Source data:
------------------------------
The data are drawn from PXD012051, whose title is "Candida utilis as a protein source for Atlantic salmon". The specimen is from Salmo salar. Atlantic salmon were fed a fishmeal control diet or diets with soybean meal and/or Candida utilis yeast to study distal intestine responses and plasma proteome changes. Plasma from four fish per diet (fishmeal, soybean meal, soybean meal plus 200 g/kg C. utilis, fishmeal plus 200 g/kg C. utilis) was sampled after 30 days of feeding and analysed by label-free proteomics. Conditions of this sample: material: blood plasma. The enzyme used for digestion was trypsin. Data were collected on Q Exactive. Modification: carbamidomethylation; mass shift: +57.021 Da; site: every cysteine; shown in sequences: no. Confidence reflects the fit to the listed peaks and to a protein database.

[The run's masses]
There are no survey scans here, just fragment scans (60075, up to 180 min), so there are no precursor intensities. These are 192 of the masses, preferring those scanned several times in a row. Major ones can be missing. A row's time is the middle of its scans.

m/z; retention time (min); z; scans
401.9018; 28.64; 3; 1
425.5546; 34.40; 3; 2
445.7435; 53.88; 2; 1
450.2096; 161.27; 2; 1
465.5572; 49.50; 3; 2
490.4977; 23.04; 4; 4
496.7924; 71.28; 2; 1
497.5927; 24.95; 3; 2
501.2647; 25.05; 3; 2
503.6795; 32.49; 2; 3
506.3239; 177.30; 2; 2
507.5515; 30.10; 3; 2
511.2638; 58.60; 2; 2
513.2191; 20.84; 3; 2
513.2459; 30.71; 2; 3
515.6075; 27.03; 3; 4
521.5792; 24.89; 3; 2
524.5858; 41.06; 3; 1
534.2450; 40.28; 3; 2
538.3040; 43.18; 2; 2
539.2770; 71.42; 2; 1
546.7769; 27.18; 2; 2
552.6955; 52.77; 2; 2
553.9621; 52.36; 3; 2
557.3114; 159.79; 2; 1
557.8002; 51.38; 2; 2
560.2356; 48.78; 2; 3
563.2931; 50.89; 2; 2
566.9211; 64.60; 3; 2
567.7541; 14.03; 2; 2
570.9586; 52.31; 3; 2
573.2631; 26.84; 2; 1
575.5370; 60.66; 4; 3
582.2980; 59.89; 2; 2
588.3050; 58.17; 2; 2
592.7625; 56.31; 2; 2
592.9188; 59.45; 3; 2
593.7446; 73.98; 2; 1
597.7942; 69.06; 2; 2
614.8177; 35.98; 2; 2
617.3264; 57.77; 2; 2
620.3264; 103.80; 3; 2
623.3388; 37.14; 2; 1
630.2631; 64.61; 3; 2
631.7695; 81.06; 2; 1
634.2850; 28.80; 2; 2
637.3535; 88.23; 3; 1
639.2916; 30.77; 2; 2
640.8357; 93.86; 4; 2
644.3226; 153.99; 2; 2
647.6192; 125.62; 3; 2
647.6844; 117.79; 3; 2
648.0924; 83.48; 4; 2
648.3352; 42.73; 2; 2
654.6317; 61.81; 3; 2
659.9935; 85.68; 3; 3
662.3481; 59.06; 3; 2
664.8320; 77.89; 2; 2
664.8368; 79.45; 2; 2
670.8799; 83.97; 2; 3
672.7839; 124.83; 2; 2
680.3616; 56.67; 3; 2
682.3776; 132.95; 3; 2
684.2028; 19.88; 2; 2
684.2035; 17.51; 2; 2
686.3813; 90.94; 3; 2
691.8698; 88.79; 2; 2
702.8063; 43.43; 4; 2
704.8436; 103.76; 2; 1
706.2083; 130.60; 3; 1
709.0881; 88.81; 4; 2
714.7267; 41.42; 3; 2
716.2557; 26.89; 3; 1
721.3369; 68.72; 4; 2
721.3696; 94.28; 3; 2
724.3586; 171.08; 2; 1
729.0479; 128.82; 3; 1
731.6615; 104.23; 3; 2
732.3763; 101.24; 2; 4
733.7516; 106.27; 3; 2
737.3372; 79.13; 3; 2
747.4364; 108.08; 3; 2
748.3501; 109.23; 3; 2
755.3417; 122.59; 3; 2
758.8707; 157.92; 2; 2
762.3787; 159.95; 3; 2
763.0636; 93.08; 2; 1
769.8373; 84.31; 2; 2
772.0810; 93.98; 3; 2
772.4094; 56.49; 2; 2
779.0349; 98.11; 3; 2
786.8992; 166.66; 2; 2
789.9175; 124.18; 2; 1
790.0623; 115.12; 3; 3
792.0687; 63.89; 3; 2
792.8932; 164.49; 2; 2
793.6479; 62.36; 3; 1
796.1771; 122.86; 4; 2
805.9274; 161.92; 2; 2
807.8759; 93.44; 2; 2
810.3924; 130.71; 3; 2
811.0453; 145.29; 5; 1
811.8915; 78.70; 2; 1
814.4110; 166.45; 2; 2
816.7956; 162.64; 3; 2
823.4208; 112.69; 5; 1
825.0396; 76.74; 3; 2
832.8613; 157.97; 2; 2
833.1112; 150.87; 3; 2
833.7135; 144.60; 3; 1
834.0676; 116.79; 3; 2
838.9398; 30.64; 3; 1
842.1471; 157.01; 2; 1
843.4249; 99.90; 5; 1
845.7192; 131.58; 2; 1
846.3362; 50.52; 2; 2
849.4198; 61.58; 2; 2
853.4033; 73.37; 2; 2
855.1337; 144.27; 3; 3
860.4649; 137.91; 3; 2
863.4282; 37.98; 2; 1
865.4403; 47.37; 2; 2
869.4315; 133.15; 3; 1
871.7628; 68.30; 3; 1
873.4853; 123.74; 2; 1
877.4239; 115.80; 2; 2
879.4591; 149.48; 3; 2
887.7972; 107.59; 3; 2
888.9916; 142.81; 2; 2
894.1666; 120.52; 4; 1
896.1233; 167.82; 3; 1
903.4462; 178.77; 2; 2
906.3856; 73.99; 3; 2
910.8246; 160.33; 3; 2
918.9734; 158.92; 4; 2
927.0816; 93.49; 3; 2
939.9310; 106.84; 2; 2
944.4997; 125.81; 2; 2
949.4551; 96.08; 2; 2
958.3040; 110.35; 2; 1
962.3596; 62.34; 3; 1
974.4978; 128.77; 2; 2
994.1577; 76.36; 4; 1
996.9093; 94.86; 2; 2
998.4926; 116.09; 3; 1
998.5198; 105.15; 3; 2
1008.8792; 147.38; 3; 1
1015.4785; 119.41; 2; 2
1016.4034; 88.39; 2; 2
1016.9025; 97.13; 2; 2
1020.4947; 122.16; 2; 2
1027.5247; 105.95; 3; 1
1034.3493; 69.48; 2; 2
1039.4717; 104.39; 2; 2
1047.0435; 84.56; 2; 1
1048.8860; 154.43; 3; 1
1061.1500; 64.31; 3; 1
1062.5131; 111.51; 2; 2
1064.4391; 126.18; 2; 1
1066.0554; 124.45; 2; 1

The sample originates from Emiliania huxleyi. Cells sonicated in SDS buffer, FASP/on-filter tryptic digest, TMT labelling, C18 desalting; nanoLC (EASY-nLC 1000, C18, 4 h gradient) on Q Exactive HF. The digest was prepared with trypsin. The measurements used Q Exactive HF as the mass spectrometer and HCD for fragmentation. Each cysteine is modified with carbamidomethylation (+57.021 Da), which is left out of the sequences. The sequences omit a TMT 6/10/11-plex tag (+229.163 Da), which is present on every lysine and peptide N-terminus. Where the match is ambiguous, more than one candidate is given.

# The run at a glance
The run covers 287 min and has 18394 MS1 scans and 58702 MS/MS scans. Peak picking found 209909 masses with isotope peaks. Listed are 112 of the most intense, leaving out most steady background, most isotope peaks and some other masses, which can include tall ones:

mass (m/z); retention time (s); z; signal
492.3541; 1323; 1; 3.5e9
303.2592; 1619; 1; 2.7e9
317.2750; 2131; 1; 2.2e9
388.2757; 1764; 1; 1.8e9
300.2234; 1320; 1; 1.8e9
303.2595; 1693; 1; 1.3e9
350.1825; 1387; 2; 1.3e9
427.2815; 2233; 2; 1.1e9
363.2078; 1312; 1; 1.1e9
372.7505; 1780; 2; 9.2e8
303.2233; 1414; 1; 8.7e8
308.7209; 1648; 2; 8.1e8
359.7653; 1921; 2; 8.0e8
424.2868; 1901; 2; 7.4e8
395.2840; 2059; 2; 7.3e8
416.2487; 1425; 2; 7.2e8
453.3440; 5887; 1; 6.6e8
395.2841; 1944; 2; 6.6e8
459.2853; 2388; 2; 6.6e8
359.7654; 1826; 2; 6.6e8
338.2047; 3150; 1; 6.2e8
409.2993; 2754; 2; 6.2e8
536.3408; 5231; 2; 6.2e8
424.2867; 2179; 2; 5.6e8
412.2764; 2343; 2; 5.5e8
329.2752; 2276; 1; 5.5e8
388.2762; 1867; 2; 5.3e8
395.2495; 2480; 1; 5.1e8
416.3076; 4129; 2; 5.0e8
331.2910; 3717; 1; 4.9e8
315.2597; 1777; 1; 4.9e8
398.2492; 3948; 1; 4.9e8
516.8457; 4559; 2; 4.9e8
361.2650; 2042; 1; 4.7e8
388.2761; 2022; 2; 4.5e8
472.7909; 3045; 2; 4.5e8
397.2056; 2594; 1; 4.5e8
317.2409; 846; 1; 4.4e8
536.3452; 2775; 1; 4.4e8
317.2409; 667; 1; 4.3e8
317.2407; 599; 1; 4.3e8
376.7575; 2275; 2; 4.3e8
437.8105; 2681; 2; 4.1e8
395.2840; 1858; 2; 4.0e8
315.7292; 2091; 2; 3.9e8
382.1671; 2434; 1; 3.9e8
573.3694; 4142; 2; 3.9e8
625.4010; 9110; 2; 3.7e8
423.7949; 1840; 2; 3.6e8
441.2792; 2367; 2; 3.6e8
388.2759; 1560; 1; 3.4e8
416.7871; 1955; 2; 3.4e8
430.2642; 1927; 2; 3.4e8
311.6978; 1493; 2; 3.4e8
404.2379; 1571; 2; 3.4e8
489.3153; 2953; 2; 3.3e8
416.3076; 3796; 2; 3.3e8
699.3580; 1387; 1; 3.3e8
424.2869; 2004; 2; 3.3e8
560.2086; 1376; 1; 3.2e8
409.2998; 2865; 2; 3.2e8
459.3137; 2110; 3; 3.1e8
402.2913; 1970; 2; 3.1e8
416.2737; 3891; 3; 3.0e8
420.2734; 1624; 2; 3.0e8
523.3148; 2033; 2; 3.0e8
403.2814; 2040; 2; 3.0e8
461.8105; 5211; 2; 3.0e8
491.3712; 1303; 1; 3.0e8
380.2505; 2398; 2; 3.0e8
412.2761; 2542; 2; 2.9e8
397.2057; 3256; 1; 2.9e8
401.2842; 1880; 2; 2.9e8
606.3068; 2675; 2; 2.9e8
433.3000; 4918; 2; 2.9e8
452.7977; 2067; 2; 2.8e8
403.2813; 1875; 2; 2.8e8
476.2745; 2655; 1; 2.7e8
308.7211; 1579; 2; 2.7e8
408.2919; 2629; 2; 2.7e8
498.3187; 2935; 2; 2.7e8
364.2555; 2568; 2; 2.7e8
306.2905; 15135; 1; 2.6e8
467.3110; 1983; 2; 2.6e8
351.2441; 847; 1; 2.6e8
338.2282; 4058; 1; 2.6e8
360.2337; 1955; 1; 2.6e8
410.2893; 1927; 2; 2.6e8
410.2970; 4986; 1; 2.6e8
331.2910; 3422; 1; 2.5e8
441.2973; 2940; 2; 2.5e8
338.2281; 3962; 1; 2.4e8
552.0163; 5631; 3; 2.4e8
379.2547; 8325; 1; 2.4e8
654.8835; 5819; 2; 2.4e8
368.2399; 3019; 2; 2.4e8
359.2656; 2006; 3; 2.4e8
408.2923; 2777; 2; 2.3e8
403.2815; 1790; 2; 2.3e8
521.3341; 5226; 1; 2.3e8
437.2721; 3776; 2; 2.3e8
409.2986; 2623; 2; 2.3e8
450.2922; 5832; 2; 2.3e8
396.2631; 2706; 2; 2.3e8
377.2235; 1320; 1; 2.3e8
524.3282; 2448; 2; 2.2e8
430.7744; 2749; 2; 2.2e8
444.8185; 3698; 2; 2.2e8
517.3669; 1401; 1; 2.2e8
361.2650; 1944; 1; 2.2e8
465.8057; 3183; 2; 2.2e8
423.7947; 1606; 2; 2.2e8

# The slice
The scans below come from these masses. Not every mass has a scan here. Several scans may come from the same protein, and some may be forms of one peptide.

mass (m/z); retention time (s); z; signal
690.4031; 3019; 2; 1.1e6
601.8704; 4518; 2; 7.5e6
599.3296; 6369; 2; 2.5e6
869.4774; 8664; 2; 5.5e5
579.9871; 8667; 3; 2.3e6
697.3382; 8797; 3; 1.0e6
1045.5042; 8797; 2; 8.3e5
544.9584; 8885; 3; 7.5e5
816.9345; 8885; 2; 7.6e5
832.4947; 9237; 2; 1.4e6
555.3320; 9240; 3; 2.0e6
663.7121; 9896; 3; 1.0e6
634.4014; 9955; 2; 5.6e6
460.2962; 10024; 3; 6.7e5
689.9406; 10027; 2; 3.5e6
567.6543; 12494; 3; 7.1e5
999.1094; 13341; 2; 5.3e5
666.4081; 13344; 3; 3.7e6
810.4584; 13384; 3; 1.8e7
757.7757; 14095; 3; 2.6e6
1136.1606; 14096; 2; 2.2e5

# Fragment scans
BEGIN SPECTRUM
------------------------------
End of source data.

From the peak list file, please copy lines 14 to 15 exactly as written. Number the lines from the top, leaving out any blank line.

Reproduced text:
503.6795; 32.49; 2; 3
506.3239; 177.30; 2; 2